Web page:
In regulatory affairs, The Australian’s John Durie reminds the NSW government that, in the wake of the AGL acquisition of Victorian Loy Yang power station that the competition watchdog is worried about excessive electricity consolidation. The Age’s Adele Ferguson believes that the Australian Securities and Investments Commission has zeroed in on a few companies that have suffered share price tumbles to warn them of their need to make sure carrying value of their books is represented in fair value. Some of those companies have tumbled on earnings revisions and Fairfax’s Insider columnist Ian McIlwraith heralds the arrival of guidance alterations as another financial year comes to an end.

On economic matters, The Age’s economics editor Tim Colebatch finds a grumpy Reserve Bank of Australia governor Glenn Stevens urging Australians to adapt to the new economy. The Australian’s Richard Gluyas reveals that corporate leaders came away from the Gillard government’s economic forum confident that Australia is in a good position to withstand the fallout from Europe’s problems. But The Australian’s economics editor David Uren laments the complete loss of momentum towards tax reform with the now largely forgotten Henry tax review. And The Australian Financial Review’s Jennifer Hewett throws a sceptical glare towards the government for its latest endorsement of lower corporate taxes – rightly so.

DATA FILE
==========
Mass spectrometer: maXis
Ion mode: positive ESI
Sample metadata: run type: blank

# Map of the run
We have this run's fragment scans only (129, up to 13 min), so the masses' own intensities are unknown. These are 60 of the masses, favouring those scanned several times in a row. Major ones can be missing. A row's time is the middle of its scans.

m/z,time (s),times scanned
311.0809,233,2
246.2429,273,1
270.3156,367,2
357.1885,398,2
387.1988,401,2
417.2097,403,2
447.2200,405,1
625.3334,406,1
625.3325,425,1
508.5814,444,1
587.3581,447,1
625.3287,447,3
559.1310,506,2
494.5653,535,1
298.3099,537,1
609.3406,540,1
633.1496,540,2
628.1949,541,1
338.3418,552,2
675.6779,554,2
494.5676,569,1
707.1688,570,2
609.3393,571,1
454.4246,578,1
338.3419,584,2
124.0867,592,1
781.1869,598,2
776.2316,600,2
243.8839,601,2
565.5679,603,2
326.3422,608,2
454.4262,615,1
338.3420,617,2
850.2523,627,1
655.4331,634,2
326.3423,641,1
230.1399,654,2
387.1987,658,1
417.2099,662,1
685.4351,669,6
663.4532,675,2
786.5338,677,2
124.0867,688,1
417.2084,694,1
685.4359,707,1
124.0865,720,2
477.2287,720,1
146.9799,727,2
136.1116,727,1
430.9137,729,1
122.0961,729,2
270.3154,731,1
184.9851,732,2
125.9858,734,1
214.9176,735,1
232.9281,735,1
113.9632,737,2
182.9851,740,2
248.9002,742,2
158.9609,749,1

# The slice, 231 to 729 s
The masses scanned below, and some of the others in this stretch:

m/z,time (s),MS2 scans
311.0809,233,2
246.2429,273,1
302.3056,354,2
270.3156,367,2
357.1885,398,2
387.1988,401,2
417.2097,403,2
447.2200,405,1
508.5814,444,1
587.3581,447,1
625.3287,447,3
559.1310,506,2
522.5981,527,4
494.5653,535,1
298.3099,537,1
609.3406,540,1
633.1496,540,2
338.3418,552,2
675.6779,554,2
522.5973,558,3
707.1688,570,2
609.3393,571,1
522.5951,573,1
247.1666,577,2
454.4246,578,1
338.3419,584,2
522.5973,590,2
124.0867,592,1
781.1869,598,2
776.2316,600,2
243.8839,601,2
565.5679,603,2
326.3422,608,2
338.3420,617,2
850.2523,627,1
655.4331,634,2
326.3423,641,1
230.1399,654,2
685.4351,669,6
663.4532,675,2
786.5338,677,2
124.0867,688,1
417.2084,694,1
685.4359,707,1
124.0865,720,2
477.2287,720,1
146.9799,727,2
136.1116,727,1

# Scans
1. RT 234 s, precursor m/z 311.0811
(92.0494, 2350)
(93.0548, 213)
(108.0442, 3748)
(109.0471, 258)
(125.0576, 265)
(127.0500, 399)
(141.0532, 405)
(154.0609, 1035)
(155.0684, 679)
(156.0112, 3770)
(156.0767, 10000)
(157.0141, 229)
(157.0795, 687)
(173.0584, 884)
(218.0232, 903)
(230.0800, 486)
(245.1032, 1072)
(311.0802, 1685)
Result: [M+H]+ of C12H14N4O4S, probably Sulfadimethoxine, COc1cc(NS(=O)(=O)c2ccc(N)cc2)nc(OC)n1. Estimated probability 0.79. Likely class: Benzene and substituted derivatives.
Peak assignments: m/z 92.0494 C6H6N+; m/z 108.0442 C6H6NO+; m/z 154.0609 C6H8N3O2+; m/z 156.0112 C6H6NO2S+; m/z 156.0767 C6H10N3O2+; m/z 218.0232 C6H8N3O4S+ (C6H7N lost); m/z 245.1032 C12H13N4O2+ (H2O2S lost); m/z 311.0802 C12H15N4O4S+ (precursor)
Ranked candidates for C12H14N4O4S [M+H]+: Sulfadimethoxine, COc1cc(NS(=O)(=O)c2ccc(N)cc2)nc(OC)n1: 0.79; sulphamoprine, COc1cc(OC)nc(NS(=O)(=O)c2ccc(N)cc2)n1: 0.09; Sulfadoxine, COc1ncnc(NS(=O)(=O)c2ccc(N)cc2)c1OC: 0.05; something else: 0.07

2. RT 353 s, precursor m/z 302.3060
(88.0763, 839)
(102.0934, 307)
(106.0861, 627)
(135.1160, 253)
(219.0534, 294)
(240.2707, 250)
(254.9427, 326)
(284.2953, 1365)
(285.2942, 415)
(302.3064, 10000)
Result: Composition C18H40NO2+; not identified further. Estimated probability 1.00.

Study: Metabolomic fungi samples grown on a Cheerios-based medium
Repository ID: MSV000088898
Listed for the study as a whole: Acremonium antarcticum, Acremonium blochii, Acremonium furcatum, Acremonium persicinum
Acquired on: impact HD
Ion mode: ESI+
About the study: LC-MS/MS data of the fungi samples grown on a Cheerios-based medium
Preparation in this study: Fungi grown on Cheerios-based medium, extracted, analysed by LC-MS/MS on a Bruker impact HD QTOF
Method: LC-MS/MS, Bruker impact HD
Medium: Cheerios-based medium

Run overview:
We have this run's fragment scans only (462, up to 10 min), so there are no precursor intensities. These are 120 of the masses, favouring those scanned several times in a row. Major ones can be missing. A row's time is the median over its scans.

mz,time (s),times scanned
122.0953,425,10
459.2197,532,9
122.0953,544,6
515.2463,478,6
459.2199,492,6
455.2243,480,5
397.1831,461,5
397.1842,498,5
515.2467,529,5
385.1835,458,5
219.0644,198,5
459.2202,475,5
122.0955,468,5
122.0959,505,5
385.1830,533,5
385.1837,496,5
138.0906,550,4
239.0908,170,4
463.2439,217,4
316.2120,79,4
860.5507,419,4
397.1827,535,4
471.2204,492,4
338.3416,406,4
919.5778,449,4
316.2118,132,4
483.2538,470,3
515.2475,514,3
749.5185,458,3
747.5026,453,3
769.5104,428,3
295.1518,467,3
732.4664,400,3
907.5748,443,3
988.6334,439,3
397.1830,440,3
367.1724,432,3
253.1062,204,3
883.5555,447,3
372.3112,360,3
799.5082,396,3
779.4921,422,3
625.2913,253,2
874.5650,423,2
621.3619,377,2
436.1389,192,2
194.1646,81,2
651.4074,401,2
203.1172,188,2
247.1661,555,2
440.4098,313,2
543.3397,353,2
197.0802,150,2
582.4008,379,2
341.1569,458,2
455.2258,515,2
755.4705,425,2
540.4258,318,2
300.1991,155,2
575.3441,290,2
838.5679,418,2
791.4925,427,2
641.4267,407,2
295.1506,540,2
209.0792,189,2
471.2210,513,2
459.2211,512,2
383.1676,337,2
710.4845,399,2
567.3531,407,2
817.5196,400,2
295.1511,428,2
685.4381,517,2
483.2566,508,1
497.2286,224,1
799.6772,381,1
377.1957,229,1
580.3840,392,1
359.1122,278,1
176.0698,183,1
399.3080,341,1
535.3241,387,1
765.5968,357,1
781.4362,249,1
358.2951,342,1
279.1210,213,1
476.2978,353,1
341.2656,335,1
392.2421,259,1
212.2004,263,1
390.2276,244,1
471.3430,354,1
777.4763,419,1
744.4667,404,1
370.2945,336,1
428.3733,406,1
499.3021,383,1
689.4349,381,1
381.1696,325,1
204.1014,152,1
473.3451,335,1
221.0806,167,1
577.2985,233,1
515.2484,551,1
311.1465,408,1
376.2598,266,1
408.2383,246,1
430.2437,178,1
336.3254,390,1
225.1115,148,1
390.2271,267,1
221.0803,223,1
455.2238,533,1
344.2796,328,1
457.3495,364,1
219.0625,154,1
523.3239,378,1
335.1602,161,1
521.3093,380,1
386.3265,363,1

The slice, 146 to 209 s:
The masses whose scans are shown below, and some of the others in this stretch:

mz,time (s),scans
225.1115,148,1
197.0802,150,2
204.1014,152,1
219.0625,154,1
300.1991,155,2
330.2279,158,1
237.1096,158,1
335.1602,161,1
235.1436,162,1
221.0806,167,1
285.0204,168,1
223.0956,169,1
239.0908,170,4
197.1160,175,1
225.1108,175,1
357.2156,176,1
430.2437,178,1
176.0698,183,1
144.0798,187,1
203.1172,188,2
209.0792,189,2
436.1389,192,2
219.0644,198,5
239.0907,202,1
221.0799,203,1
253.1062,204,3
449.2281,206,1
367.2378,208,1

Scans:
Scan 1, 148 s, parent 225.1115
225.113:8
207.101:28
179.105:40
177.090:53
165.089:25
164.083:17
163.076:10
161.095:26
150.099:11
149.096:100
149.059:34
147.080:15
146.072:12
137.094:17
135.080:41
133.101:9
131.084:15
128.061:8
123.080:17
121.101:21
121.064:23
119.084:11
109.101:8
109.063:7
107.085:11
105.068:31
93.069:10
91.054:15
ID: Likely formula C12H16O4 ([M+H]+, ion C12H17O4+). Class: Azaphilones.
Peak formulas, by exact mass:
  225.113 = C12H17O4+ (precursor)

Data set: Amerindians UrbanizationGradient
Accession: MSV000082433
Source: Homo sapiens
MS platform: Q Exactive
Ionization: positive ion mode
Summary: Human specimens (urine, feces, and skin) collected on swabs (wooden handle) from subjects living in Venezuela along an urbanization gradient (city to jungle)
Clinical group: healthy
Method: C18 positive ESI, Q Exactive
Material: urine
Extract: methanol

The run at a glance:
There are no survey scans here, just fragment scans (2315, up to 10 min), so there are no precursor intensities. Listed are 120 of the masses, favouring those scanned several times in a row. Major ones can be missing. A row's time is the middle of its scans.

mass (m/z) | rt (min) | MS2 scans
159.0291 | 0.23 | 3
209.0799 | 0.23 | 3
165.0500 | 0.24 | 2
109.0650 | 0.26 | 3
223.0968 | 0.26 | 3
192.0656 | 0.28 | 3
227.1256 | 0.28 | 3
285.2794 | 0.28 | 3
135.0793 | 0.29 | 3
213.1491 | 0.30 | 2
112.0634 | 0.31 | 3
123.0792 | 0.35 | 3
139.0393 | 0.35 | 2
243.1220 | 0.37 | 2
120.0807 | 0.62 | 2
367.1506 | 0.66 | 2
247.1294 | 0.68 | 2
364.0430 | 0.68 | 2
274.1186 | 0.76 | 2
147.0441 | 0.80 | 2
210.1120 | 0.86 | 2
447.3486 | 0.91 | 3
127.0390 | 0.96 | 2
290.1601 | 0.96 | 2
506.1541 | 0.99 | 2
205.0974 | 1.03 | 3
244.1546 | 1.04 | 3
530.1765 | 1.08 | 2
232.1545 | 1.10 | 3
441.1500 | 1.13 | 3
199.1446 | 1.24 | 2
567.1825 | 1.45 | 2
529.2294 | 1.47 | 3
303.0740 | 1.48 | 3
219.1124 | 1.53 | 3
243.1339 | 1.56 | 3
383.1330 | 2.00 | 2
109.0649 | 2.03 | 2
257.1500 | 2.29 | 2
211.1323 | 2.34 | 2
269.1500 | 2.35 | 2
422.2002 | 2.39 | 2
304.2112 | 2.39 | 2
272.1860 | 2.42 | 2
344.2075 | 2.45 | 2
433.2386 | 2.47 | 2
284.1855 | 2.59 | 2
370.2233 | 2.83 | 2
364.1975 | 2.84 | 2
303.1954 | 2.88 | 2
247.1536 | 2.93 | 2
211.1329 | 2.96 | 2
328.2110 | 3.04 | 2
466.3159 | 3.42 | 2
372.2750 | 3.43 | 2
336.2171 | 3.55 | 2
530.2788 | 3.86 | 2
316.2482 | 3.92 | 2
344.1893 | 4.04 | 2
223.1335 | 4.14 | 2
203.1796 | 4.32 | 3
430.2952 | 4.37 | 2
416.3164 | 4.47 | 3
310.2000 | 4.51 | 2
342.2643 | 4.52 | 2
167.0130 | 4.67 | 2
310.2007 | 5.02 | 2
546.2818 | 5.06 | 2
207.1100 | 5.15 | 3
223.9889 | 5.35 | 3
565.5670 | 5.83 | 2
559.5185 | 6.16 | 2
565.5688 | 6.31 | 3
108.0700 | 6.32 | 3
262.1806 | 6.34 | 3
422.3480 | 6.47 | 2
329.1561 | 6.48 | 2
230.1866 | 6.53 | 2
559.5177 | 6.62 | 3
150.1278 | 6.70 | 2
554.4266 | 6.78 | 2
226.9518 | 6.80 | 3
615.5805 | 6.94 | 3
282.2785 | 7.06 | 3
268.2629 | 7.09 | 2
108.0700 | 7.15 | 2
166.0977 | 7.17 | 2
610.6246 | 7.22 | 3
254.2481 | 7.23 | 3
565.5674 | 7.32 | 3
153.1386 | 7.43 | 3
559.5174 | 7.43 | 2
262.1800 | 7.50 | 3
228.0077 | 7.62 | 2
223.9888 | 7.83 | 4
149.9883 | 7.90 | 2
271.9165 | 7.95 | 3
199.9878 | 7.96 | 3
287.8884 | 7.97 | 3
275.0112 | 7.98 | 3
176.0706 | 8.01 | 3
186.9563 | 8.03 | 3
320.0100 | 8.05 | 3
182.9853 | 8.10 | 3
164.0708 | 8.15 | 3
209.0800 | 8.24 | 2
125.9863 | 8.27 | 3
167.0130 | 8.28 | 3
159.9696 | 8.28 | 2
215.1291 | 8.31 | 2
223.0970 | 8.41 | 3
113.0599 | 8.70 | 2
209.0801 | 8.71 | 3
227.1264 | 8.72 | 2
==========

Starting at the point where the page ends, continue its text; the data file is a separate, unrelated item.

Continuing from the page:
In regional news, The Australian’s Robin Bromby says Mongolia is shaping up as a major competitor for Asian commodity sales. The Australian’s Asia Pacific editor Rowan Callick reveals the last minute impasse to a free trade agreement with South Korea is Canberra’s refusal to allow foreign firms to arbitrate in third countries.

And finally, The Age’s Michael West says the flight of capital has been so extreme that it’ll now cost you to take out Swiss bonds.